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Listening for Learning

Performing a Pedagogy of Sound and Listening

Chris McRae

Whoosh, crunch, buzz, inhale, exhale . . . Listening for Learning: Performing a Pedagogy of Sound and Listening presents sound, listening, and pedagogical interactions as performances that create relationships, ways of being and knowing, and that provide an opportunity for transformations of existing and taken-for-granted practices in the classroom. By using performative listening and performative writing this book presents fragments of sound and listening as sites of learning and knowledge production. The written fragments throughout this book are offered as performances that listen for and hear sound as a central feature to educational practices in terms of bodies, classrooms, and pedagogy. The goal in sharing this performance of listening is to create opportunities for recognition, to invite further listening in educational contexts, and to employ listening as an opportunity for transforming and re-imagining educational spaces and interactions.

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Chapter 1. Listening for Learning Bodies

Extract

Sounds of learning bodies abound in the classroom. Students fill the space and their presence is made known in and by their sounds. Learning bodies activate the space with movements and vibrations. Learning bodies create continuity and connection through their actions, interactions, and intra-actions. And when the students leave, when the learning bodies are not in the classroom learning, there is a stillness, a silence, a disconnection.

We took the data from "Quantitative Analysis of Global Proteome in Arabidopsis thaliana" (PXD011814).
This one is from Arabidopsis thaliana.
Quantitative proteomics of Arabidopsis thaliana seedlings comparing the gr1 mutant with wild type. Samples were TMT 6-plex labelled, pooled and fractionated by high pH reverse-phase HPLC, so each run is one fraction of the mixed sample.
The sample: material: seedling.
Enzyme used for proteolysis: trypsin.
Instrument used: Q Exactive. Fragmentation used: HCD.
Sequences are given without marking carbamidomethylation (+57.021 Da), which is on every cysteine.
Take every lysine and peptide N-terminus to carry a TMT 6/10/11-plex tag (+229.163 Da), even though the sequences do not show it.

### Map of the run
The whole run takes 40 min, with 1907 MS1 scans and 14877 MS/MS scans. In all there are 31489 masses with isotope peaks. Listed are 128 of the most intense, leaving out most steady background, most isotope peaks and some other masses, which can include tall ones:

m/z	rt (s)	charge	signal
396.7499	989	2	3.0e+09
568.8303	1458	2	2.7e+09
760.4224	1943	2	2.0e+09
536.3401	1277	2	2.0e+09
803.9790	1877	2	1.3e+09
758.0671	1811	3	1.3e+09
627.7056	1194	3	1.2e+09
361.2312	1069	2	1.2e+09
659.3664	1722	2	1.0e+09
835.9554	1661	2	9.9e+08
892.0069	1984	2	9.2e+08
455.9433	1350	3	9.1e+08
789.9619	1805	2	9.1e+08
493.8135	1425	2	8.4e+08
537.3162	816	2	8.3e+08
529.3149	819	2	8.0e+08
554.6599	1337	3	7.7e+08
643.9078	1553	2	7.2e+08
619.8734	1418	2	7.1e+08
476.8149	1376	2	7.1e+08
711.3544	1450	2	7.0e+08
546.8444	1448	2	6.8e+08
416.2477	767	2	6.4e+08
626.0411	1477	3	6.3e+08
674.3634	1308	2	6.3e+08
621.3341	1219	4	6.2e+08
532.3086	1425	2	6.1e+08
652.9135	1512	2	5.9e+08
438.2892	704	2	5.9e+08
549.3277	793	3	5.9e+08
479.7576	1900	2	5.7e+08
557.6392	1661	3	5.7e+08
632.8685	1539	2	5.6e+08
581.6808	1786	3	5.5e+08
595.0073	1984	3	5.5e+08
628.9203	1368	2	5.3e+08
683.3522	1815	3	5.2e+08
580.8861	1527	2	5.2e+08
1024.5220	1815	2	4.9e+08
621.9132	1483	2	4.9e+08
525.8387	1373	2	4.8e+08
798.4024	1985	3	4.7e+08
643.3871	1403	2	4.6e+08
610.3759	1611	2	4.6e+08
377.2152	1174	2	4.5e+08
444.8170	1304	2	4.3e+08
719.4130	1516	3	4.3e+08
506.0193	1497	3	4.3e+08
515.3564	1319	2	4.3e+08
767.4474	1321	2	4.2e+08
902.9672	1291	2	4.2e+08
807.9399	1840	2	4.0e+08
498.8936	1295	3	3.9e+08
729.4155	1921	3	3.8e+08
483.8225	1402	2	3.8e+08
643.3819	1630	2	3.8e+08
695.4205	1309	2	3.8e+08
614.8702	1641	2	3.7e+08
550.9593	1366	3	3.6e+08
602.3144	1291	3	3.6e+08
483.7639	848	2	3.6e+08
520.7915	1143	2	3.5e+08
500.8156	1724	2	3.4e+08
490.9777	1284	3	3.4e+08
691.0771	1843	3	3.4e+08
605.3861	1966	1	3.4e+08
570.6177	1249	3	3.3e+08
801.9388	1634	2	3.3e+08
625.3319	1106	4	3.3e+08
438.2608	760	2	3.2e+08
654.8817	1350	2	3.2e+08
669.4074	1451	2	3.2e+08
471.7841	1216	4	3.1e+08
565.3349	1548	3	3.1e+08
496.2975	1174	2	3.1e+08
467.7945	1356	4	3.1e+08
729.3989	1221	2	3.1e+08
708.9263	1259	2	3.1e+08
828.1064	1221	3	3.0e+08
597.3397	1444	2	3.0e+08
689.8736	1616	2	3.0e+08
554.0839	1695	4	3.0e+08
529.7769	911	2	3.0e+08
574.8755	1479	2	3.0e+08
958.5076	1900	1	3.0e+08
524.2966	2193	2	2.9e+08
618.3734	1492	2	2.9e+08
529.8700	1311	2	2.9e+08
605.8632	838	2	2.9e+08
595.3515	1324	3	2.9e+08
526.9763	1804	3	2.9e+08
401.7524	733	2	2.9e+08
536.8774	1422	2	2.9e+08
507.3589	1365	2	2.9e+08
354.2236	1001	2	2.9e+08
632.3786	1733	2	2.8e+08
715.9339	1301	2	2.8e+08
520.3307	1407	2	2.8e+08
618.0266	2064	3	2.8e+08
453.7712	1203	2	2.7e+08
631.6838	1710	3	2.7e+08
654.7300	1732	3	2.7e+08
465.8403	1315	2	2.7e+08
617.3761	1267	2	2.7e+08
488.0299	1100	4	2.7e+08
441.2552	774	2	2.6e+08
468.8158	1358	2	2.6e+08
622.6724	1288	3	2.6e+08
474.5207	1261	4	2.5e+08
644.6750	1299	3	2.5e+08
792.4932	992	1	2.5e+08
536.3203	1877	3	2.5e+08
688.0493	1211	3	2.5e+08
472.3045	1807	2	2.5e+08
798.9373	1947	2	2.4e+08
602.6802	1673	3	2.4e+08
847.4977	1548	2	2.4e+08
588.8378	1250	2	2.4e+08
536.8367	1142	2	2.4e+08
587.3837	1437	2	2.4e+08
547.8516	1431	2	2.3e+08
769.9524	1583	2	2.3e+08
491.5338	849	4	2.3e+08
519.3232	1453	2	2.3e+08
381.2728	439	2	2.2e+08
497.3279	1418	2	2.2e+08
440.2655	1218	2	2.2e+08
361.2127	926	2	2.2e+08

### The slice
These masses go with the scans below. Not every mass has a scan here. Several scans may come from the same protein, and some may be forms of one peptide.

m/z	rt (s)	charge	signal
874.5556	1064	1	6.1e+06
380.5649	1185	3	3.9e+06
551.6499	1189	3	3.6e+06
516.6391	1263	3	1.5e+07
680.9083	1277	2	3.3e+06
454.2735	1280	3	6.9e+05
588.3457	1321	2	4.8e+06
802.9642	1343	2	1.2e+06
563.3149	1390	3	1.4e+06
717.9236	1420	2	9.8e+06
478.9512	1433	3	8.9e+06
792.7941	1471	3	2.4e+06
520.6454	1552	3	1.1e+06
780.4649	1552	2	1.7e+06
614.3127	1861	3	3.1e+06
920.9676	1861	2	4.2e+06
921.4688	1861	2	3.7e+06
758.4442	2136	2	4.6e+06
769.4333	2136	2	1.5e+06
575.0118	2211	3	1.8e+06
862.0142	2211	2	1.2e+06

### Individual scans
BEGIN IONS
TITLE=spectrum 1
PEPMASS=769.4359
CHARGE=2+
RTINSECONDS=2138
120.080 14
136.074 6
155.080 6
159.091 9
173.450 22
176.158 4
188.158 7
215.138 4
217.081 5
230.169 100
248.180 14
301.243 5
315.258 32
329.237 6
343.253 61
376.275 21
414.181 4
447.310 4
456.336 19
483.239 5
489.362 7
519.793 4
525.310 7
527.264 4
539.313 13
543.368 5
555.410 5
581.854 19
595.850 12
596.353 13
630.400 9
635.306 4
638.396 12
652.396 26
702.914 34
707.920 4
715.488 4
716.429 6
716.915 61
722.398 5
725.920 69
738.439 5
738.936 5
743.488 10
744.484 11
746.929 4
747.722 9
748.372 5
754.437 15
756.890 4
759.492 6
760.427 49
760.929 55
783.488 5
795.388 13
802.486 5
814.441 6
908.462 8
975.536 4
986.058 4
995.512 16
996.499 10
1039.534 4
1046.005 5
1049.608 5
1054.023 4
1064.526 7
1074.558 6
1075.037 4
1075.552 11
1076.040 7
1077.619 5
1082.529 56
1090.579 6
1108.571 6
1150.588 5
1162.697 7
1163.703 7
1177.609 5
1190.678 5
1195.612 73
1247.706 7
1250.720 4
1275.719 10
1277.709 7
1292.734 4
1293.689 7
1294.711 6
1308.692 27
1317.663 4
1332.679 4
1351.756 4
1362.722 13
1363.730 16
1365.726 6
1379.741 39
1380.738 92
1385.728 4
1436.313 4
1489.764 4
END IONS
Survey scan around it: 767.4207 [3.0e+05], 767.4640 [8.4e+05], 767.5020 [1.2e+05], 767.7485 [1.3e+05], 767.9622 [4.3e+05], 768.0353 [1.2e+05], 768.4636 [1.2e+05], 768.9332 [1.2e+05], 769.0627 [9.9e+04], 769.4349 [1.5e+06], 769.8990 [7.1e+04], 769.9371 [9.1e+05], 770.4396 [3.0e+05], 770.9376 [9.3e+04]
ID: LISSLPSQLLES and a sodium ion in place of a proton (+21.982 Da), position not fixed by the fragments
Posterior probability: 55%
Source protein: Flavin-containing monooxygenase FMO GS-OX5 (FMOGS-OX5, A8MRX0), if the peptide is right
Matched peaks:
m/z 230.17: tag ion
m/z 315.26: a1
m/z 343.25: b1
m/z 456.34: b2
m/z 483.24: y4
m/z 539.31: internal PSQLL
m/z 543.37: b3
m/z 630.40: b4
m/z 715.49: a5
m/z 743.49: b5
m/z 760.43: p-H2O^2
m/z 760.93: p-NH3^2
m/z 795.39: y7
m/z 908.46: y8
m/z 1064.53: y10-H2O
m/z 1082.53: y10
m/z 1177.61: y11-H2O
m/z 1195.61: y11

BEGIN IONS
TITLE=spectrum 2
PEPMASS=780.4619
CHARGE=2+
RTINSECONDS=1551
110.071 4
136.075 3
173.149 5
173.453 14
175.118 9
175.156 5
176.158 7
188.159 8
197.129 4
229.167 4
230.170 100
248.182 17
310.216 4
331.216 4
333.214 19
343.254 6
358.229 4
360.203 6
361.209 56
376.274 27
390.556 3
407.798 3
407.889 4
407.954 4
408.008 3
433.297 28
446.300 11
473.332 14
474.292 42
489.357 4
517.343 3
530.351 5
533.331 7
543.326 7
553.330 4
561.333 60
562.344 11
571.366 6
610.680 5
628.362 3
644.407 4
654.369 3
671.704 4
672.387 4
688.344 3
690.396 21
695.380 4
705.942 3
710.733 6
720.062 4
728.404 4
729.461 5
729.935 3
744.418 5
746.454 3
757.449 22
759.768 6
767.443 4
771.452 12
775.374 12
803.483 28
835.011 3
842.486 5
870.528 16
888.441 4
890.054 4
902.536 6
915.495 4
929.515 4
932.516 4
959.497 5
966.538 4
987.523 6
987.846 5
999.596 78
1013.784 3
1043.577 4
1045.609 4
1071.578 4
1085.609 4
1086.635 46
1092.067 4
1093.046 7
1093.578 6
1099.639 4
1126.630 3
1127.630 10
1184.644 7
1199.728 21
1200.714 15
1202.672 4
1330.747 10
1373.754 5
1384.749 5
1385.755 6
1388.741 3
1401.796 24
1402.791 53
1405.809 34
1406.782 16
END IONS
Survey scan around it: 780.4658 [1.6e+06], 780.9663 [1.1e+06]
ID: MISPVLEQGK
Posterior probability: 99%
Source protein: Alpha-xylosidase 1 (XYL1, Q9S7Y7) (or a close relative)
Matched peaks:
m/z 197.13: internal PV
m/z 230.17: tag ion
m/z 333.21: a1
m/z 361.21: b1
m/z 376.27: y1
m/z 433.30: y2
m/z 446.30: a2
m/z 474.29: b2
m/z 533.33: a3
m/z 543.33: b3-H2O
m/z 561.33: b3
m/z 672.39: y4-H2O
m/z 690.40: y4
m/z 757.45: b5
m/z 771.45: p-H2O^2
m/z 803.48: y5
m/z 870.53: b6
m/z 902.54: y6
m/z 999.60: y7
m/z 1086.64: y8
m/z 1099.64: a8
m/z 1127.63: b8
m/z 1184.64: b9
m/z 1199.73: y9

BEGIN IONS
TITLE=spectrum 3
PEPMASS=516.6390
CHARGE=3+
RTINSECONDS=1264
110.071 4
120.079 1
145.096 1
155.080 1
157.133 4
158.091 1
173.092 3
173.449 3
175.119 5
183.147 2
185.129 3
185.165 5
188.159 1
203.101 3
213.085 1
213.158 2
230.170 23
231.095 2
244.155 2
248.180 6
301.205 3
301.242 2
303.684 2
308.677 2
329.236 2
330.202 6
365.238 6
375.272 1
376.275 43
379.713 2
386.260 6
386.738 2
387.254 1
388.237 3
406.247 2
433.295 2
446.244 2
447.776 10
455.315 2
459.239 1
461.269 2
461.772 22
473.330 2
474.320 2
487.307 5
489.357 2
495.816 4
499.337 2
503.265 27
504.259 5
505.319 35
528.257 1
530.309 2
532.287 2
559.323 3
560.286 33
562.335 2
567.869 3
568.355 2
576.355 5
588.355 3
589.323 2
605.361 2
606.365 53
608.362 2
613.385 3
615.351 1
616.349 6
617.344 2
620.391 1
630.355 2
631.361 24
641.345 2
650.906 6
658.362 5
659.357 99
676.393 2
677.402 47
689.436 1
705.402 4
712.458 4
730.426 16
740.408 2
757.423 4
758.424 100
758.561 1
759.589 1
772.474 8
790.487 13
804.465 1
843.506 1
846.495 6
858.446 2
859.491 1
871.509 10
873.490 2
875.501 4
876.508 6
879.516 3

This chapter listens to and for the sounds of learning bodies (McRae 20–23). What do they sound like? How do they sound? Where and when can the evidence of learning be found in sound? And how might sound and listening, as heuristics, create an expanded understanding of what it means to learn? For example, how might learning occur and be evidenced in the mundane and taken-for-granted sounds of learning bodies as they enter, move through, and inhabit the classroom? And how might sound and listening, as heuristics, also create expanded understandings of what it means to sound as learning bodies (beyond auditory dimensions and techniques)? For example, how might listening to learning bodies provide a way of sensing and making sense of the embodied presence, experience, and expertise of bodies working to learn?

This listening is not a neutral practice. Instead, this chapter presents my performance of listening that is actively working to locate and name sound as a site of bodies learning in a particular classroom context. This performance is always based on and in my experience,...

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